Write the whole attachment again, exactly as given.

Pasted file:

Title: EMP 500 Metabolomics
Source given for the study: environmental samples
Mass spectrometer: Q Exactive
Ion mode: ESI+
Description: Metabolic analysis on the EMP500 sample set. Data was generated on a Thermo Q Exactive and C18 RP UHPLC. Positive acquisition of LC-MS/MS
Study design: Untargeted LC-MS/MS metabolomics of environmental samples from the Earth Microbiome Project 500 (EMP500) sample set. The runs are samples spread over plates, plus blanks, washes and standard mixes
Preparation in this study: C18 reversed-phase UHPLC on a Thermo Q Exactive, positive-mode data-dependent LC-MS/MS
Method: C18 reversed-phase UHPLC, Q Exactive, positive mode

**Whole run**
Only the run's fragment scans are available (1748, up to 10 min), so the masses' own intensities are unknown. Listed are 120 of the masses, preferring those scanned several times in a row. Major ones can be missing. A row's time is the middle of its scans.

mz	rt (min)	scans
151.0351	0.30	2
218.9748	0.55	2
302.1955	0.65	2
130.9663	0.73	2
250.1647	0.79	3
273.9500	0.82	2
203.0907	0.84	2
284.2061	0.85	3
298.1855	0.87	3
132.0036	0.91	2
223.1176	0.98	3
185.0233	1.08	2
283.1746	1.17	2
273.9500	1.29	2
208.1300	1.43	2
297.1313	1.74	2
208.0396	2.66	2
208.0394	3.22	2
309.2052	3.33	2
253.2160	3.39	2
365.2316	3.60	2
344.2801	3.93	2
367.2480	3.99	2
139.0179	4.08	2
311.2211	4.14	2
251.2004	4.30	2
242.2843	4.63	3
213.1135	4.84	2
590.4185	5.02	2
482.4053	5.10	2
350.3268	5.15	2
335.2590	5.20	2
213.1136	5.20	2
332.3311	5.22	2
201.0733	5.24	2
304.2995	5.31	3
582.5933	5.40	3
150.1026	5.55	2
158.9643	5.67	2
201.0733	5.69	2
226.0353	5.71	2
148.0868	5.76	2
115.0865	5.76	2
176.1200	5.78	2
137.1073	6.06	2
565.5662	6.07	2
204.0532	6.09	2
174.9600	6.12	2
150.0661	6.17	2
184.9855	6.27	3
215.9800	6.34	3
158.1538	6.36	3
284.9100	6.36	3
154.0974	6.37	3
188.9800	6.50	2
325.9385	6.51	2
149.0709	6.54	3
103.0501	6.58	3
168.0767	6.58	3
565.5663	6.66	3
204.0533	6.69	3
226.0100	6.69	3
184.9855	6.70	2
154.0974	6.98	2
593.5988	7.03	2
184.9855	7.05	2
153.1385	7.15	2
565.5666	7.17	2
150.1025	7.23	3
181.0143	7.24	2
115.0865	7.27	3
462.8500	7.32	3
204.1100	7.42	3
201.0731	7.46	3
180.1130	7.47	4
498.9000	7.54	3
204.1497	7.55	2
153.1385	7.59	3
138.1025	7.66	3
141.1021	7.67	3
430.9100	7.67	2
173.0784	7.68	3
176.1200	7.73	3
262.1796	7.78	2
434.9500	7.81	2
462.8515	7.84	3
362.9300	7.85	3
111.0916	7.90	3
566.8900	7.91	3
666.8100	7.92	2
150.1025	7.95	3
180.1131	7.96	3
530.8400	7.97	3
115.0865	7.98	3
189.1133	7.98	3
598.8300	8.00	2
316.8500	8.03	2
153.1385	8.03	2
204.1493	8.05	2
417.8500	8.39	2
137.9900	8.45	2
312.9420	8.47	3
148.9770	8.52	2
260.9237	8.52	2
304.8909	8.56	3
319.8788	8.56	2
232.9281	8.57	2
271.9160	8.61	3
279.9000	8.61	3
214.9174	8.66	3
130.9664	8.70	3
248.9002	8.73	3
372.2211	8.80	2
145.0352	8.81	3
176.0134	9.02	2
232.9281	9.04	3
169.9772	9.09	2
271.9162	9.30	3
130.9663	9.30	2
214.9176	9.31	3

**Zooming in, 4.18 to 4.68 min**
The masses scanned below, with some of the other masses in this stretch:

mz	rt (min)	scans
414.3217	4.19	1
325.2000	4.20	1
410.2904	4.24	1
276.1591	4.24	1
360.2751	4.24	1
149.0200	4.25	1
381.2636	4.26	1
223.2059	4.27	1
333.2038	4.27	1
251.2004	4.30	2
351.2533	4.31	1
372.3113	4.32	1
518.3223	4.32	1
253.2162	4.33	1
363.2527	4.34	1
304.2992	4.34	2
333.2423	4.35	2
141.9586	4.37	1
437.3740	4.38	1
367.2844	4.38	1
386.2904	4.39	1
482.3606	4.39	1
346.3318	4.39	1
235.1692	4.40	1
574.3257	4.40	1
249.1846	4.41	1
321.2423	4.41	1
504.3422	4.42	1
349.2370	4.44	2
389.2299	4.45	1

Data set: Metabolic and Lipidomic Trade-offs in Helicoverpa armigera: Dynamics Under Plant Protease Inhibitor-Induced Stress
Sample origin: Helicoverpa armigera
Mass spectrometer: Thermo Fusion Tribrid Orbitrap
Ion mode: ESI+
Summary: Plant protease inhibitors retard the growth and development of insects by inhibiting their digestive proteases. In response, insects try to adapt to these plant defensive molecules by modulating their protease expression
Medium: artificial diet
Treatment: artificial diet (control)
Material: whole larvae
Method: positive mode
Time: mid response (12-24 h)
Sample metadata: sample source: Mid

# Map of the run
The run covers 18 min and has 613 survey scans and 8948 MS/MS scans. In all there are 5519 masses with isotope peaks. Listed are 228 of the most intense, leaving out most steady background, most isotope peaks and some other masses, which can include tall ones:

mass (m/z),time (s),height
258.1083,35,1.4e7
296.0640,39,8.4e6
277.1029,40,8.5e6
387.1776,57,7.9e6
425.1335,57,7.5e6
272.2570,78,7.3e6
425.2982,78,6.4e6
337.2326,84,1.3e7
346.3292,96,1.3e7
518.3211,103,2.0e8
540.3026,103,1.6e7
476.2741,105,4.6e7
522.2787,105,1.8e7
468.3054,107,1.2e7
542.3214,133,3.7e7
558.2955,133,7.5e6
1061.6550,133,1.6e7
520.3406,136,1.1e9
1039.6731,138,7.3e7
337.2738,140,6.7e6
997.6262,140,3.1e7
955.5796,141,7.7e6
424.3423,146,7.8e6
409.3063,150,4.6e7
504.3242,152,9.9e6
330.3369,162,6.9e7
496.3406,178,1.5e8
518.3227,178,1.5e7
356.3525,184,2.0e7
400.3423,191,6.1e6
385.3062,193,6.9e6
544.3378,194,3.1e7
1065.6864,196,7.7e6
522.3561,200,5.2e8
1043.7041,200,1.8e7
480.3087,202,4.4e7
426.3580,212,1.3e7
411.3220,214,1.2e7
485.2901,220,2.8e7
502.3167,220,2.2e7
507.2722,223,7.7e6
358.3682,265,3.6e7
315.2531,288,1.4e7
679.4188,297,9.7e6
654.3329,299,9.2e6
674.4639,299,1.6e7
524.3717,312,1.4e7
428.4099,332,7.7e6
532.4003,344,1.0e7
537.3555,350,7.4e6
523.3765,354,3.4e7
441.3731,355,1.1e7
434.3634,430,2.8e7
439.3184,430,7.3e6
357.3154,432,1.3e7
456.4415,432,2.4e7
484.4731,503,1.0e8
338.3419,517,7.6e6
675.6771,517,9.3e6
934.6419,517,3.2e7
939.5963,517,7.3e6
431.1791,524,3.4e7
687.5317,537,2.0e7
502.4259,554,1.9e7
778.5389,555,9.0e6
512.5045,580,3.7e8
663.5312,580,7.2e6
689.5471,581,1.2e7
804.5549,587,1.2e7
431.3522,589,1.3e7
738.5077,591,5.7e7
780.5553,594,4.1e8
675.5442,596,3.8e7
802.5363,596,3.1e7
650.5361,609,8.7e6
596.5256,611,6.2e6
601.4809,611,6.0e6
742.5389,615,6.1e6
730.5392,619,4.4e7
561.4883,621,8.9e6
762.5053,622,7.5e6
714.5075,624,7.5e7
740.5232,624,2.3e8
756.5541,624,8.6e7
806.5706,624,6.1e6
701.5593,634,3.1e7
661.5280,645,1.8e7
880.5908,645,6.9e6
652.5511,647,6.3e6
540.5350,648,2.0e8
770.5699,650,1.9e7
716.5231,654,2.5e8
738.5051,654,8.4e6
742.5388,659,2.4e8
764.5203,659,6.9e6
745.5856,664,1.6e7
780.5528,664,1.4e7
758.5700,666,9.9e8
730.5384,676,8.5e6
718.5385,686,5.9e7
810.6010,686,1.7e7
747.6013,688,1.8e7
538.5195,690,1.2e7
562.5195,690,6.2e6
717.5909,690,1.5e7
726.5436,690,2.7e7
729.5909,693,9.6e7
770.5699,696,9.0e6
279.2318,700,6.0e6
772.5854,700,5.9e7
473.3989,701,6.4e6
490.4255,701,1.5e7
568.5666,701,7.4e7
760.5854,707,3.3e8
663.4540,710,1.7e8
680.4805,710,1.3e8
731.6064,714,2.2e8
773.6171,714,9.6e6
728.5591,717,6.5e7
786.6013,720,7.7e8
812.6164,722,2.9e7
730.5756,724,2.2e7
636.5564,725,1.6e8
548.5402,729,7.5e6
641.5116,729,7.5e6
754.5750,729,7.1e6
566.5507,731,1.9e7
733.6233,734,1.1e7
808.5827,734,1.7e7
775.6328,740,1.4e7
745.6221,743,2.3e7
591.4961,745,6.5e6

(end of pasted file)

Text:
Title: EMP 500 Metabolomics
Source given for the study: environmental samples
Mass spectrometer: Q Exactive
Ion mode: ESI+
Description: Metabolic analysis on the EMP500 sample set. Data was generated on a Thermo Q Exactive and C18 RP UHPLC. Positive acquisition of LC-MS/MS
Study design: Untargeted LC-MS/MS metabolomics of environmental samples from the Earth Microbiome Project 500 (EMP500) sample set. The runs are samples spread over plates, plus blanks, washes and standard mixes
Preparation in this study: C18 reversed-phase UHPLC on a Thermo Q Exactive, positive-mode data-dependent LC-MS/MS
Method: C18 reversed-phase UHPLC, Q Exactive, positive mode

**Whole run**
Only the run's fragment scans are available (1748, up to 10 min), so the masses' own intensities are unknown. Listed are 120 of the masses, preferring those scanned several times in a row. Major ones can be missing. A row's time is the middle of its scans.

mz	rt (min)	scans
151.0351	0.30	2
218.9748	0.55	2
302.1955	0.65	2
130.9663	0.73	2
250.1647	0.79	3
273.9500	0.82	2
203.0907	0.84	2
284.2061	0.85	3
298.1855	0.87	3
132.0036	0.91	2
223.1176	0.98	3
185.0233	1.08	2
283.1746	1.17	2
273.9500	1.29	2
208.1300	1.43	2
297.1313	1.74	2
208.0396	2.66	2
208.0394	3.22	2
309.2052	3.33	2
253.2160	3.39	2
365.2316	3.60	2
344.2801	3.93	2
367.2480	3.99	2
139.0179	4.08	2
311.2211	4.14	2
251.2004	4.30	2
242.2843	4.63	3
213.1135	4.84	2
590.4185	5.02	2
482.4053	5.10	2
350.3268	5.15	2
335.2590	5.20	2
213.1136	5.20	2
332.3311	5.22	2
201.0733	5.24	2
304.2995	5.31	3
582.5933	5.40	3
150.1026	5.55	2
158.9643	5.67	2
201.0733	5.69	2
226.0353	5.71	2
148.0868	5.76	2
115.0865	5.76	2
176.1200	5.78	2
137.1073	6.06	2
565.5662	6.07	2
204.0532	6.09	2
174.9600	6.12	2
150.0661	6.17	2
184.9855	6.27	3
215.9800	6.34	3
158.1538	6.36	3
284.9100	6.36	3
154.0974	6.37	3
188.9800	6.50	2
325.9385	6.51	2
149.0709	6.54	3
103.0501	6.58	3
168.0767	6.58	3
565.5663	6.66	3
204.0533	6.69	3
226.0100	6.69	3
184.9855	6.70	2
154.0974	6.98	2
593.5988	7.03	2
184.9855	7.05	2
153.1385	7.15	2
565.5666	7.17	2
150.1025	7.23	3
181.0143	7.24	2
115.0865	7.27	3
462.8500	7.32	3
204.1100	7.42	3
201.0731	7.46	3
180.1130	7.47	4
498.9000	7.54	3
204.1497	7.55	2
153.1385	7.59	3
138.1025	7.66	3
141.1021	7.67	3
430.9100	7.67	2
173.0784	7.68	3
176.1200	7.73	3
262.1796	7.78	2
434.9500	7.81	2
462.8515	7.84	3
362.9300	7.85	3
111.0916	7.90	3
566.8900	7.91	3
666.8100	7.92	2
150.1025	7.95	3
180.1131	7.96	3
530.8400	7.97	3
115.0865	7.98	3
189.1133	7.98	3
598.8300	8.00	2
316.8500	8.03	2
153.1385	8.03	2
204.1493	8.05	2
417.8500	8.39	2
137.9900	8.45	2
312.9420	8.47	3
148.9770	8.52	2
260.9237	8.52	2
304.8909	8.56	3
319.8788	8.56	2
232.9281	8.57	2
271.9160	8.61	3
279.9000	8.61	3
214.9174	8.66	3
130.9664	8.70	3
248.9002	8.73	3
372.2211	8.80	2
145.0352	8.81	3
176.0134	9.02	2
232.9281	9.04	3
169.9772	9.09	2
271.9162	9.30	3
130.9663	9.30	2
214.9176	9.31	3

**Zooming in, 4.18 to 4.68 min**
The masses scanned below, with some of the other masses in this stretch:

mz	rt (min)	scans
414.3217	4.19	1
325.2000	4.20	1
410.2904	4.24	1
276.1591	4.24	1
360.2751	4.24	1
149.0200	4.25	1
381.2636	4.26	1
223.2059	4.27	1
333.2038	4.27	1
251.2004	4.30	2
351.2533	4.31	1
372.3113	4.32	1
518.3223	4.32	1
253.2162	4.33	1
363.2527	4.34	1
304.2992	4.34	2
333.2423	4.35	2
141.9586	4.37	1
437.3740	4.38	1
367.2844	4.38	1
386.2904	4.39	1
482.3606	4.39	1
346.3318	4.39	1
235.1692	4.40	1
574.3257	4.40	1
249.1846	4.41	1
321.2423	4.41	1
504.3422	4.42	1
349.2370	4.44	2
389.2299	4.45	1

Data set: Metabolic and Lipidomic Trade-offs in Helicoverpa armigera: Dynamics Under Plant Protease Inhibitor-Induced Stress
Sample origin: Helicoverpa armigera
Mass spectrometer: Thermo Fusion Tribrid Orbitrap
Ion mode: ESI+
Summary: Plant protease inhibitors retard the growth and development of insects by inhibiting their digestive proteases. In response, insects try to adapt to these plant defensive molecules by modulating their protease expression
Medium: artificial diet
Treatment: artificial diet (control)
Material: whole larvae
Method: positive mode
Time: mid response (12-24 h)
Sample metadata: sample source: Mid

# Map of the run
The run covers 18 min and has 613 survey scans and 8948 MS/MS scans. In all there are 5519 masses with isotope peaks. Listed are 228 of the most intense, leaving out most steady background, most isotope peaks and some other masses, which can include tall ones:

mass (m/z),time (s),height
258.1083,35,1.4e7
296.0640,39,8.4e6
277.1029,40,8.5e6
387.1776,57,7.9e6
425.1335,57,7.5e6
272.2570,78,7.3e6
425.2982,78,6.4e6
337.2326,84,1.3e7
346.3292,96,1.3e7
518.3211,103,2.0e8
540.3026,103,1.6e7
476.2741,105,4.6e7
522.2787,105,1.8e7
468.3054,107,1.2e7
542.3214,133,3.7e7
558.2955,133,7.5e6
1061.6550,133,1.6e7
520.3406,136,1.1e9
1039.6731,138,7.3e7
337.2738,140,6.7e6
997.6262,140,3.1e7
955.5796,141,7.7e6
424.3423,146,7.8e6
409.3063,150,4.6e7
504.3242,152,9.9e6
330.3369,162,6.9e7
496.3406,178,1.5e8
518.3227,178,1.5e7
356.3525,184,2.0e7
400.3423,191,6.1e6
385.3062,193,6.9e6
544.3378,194,3.1e7
1065.6864,196,7.7e6
522.3561,200,5.2e8
1043.7041,200,1.8e7
480.3087,202,4.4e7
426.3580,212,1.3e7
411.3220,214,1.2e7
485.2901,220,2.8e7
502.3167,220,2.2e7
507.2722,223,7.7e6
358.3682,265,3.6e7
315.2531,288,1.4e7
679.4188,297,9.7e6
654.3329,299,9.2e6
674.4639,299,1.6e7
524.3717,312,1.4e7
428.4099,332,7.7e6
532.4003,344,1.0e7
537.3555,350,7.4e6
523.3765,354,3.4e7
441.3731,355,1.1e7
434.3634,430,2.8e7
439.3184,430,7.3e6
357.3154,432,1.3e7
456.4415,432,2.4e7
484.4731,503,1.0e8
338.3419,517,7.6e6
675.6771,517,9.3e6
934.6419,517,3.2e7
939.5963,517,7.3e6
431.1791,524,3.4e7
687.5317,537,2.0e7
502.4259,554,1.9e7
778.5389,555,9.0e6
512.5045,580,3.7e8
663.5312,580,7.2e6
689.5471,581,1.2e7
804.5549,587,1.2e7
431.3522,589,1.3e7
738.5077,591,5.7e7
780.5553,594,4.1e8
675.5442,596,3.8e7
802.5363,596,3.1e7
650.5361,609,8.7e6
596.5256,611,6.2e6
601.4809,611,6.0e6
742.5389,615,6.1e6
730.5392,619,4.4e7
561.4883,621,8.9e6
762.5053,622,7.5e6
714.5075,624,7.5e7
740.5232,624,2.3e8
756.5541,624,8.6e7
806.5706,624,6.1e6
701.5593,634,3.1e7
661.5280,645,1.8e7
880.5908,645,6.9e6
652.5511,647,6.3e6
540.5350,648,2.0e8
770.5699,650,1.9e7
716.5231,654,2.5e8
738.5051,654,8.4e6
742.5388,659,2.4e8
764.5203,659,6.9e6
745.5856,664,1.6e7
780.5528,664,1.4e7
758.5700,666,9.9e8
730.5384,676,8.5e6
718.5385,686,5.9e7
810.6010,686,1.7e7
747.6013,688,1.8e7
538.5195,690,1.2e7
562.5195,690,6.2e6
717.5909,690,1.5e7
726.5436,690,2.7e7
729.5909,693,9.6e7
770.5699,696,9.0e6
279.2318,700,6.0e6
772.5854,700,5.9e7
473.3989,701,6.4e6
490.4255,701,1.5e7
568.5666,701,7.4e7
760.5854,707,3.3e8
663.4540,710,1.7e8
680.4805,710,1.3e8
731.6064,714,2.2e8
773.6171,714,9.6e6
728.5591,717,6.5e7
786.6013,720,7.7e8
812.6164,722,2.9e7
730.5756,724,2.2e7
636.5564,725,1.6e8
548.5402,729,7.5e6
641.5116,729,7.5e6
754.5750,729,7.1e6
566.5507,731,1.9e7
733.6233,734,1.1e7
808.5827,734,1.7e7
775.6328,740,1.4e7
745.6221,743,2.3e7
591.4961,745,6.5e6